5. There are 18 probate courts in 10 counties in Texas. It is extremely important to start the probate process in the correct court, otherwise, the matter will most likely be thrown out and you will have to start over.

How much does an estate have to be worth to go to probate in Texas?

If an estate worth less than $75,000 is not required to go through the probate system in Texas. When a person dies and leaves assets behind, often their will names an executor who manages those assets until they are distributed among heirs or beneficiaries according to how the individual left them. If one’s property passes under this threshold of value it avoids going through a lengthy process that includes court fees but also takes time from other responsibilities.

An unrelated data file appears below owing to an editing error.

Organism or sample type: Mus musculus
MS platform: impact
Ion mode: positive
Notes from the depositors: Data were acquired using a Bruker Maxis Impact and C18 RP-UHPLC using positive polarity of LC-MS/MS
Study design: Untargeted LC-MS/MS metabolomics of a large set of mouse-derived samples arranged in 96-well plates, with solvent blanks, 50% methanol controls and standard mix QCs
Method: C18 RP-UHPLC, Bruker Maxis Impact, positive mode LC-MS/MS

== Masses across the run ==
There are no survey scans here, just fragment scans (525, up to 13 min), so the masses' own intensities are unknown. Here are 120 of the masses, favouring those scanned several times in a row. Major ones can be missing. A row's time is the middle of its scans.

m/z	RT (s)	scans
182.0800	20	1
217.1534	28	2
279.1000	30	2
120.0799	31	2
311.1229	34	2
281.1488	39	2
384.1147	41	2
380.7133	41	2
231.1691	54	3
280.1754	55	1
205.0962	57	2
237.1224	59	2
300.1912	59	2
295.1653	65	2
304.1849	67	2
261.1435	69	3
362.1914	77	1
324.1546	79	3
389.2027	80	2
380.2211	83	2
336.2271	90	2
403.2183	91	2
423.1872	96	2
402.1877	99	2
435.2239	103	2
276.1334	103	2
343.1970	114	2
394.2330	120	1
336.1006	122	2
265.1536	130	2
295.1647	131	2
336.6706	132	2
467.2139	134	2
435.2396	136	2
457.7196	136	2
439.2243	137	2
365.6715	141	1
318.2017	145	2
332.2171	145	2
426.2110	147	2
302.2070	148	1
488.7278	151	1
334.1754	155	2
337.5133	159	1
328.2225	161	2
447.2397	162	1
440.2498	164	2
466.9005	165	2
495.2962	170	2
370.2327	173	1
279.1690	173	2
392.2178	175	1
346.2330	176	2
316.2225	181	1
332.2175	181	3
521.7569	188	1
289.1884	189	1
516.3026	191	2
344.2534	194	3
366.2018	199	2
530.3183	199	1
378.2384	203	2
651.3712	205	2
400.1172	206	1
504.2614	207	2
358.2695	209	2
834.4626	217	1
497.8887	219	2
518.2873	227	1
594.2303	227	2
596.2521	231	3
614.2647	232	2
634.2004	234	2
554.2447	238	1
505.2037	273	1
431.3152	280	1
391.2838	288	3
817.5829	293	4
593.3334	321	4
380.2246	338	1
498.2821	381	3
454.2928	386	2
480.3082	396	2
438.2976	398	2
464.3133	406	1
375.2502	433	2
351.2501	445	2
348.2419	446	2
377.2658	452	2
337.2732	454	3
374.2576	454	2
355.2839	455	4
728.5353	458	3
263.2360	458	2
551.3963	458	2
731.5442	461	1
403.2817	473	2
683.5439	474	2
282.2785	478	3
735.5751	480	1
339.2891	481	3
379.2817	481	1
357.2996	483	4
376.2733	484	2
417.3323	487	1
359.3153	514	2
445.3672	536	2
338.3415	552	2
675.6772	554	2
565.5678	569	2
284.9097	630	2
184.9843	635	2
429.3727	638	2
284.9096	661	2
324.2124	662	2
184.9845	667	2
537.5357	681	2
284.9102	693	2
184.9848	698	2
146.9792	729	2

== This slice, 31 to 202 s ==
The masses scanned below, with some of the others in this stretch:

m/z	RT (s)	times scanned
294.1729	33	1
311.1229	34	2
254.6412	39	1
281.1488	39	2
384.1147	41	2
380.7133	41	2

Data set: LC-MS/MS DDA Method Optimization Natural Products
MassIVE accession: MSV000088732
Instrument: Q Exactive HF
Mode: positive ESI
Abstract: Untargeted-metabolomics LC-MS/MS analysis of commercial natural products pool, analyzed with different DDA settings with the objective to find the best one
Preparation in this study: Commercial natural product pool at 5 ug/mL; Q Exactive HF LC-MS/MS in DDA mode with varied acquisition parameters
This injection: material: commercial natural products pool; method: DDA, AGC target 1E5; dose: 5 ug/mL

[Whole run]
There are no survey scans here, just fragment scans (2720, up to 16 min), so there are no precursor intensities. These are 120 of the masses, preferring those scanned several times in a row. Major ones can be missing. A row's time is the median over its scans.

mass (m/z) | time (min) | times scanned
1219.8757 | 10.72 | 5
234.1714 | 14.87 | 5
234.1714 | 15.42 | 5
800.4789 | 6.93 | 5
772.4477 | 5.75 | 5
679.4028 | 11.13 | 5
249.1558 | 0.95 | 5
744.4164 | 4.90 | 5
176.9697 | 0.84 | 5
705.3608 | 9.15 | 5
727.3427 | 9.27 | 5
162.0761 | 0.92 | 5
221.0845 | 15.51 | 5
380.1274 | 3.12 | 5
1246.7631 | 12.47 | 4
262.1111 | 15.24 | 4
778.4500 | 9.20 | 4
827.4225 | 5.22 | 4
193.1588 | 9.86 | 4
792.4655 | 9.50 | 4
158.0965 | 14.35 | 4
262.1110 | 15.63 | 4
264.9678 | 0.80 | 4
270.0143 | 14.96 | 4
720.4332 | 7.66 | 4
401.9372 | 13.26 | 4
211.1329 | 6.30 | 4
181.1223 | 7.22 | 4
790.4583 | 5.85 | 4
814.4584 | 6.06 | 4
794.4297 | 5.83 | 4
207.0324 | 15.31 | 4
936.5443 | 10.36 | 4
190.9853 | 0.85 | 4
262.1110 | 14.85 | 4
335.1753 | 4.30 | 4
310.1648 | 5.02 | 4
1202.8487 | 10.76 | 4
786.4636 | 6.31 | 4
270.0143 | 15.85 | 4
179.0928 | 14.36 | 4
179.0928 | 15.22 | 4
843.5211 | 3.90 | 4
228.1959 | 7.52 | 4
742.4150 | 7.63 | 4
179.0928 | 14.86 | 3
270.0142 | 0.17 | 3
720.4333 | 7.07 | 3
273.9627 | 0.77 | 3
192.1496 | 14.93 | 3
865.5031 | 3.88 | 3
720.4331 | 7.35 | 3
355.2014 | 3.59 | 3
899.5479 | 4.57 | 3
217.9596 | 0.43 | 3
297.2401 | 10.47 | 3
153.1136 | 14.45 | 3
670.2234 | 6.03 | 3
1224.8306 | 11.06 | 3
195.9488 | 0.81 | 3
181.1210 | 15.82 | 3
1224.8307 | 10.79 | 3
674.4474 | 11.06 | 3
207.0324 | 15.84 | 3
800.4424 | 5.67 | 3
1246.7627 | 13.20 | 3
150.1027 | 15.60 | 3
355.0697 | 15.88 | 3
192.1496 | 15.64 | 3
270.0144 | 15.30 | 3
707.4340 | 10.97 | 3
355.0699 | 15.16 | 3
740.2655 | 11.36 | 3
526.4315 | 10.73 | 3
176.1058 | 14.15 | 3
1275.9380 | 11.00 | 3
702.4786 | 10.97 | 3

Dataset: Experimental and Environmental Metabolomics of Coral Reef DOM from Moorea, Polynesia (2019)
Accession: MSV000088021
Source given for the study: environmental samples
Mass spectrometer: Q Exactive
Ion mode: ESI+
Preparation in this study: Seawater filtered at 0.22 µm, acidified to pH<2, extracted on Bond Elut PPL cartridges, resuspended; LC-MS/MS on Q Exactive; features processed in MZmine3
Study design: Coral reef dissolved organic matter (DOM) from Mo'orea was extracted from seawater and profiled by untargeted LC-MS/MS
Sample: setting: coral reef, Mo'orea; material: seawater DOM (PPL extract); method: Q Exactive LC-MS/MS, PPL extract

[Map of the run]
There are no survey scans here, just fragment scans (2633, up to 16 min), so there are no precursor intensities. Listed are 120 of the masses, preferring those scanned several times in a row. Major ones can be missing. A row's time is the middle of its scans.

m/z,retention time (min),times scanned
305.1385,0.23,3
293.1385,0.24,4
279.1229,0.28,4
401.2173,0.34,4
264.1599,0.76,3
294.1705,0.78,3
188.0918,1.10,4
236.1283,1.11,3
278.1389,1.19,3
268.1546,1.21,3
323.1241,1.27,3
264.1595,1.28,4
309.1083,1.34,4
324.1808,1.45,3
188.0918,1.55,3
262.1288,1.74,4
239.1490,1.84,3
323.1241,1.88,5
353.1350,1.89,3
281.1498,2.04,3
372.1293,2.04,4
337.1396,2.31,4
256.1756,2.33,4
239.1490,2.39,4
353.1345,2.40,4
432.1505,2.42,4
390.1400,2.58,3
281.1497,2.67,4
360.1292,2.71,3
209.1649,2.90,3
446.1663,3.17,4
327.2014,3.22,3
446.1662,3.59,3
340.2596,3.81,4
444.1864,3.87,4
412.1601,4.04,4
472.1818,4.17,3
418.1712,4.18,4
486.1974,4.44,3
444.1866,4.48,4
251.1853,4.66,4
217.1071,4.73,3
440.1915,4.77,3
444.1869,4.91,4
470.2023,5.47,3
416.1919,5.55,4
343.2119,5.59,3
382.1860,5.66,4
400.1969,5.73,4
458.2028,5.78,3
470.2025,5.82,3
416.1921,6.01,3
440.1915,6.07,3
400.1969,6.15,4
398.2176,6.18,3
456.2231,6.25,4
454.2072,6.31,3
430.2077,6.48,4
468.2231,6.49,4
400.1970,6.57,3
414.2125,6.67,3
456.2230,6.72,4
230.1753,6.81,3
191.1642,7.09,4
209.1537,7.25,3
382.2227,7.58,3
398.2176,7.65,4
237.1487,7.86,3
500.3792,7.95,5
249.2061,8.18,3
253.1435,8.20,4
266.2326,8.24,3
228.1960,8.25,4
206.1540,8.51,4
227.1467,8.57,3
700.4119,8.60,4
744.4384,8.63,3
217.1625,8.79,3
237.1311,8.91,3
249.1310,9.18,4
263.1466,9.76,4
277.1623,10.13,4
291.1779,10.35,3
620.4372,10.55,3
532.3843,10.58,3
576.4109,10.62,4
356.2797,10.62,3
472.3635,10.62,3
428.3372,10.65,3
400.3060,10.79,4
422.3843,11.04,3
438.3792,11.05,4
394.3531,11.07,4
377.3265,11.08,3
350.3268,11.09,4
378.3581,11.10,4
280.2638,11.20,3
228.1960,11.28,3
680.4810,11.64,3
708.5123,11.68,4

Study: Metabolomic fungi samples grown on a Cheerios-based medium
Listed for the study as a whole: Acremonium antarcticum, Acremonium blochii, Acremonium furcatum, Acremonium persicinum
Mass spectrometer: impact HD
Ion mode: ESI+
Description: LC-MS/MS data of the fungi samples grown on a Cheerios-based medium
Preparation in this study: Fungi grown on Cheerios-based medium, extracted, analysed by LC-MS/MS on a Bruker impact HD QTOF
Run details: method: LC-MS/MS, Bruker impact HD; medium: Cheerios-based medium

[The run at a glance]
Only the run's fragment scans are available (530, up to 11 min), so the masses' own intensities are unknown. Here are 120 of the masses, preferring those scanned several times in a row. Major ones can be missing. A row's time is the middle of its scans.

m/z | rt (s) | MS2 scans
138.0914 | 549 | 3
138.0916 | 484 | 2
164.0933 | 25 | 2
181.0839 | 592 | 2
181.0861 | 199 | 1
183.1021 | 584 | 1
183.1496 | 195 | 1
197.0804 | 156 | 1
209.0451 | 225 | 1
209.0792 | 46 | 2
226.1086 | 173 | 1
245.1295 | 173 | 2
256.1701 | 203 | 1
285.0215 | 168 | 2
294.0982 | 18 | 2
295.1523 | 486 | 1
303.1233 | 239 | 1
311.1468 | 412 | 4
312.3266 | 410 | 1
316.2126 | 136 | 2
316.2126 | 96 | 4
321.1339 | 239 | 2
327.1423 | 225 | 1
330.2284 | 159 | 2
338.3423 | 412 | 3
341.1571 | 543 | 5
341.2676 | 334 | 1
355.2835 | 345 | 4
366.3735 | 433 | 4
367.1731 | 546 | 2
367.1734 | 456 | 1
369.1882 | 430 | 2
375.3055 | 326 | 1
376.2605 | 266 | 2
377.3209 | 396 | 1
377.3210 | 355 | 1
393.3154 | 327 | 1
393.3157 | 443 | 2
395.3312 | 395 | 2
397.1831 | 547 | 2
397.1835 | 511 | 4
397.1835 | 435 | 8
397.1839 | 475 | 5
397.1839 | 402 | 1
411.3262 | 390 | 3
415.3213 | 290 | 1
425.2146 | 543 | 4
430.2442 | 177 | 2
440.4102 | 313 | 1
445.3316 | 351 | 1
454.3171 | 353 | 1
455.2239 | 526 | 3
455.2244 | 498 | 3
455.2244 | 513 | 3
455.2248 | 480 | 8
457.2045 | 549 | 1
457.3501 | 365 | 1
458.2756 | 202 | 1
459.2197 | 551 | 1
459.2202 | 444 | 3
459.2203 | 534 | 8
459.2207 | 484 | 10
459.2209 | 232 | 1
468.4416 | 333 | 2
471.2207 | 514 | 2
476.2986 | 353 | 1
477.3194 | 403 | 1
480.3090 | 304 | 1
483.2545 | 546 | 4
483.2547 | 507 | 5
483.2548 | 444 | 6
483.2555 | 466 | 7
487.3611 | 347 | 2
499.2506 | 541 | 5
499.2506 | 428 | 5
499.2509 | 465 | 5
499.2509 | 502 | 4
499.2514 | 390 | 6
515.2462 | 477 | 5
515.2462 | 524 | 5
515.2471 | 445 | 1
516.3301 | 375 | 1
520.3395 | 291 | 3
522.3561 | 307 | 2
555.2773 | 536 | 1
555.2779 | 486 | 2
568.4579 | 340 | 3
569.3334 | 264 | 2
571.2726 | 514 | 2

Texas Probate Resources:

https://statutes.capitol.texas.gov/Docs/ES/htm/ES.256.htm https://www.texasbar.com/AM/Template.cfm?Section=Free_Legal_Information2&Template=/CM/ContentDisplay.cfm&ContentID=35422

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When someone you care about has passed away, it’s normal to feel sad and require some time to start feeling better. However, specific tasks must be taken care of based on the law. If the person who passed away had belongings and property, these things have to be legally sorted out through a process known as probate.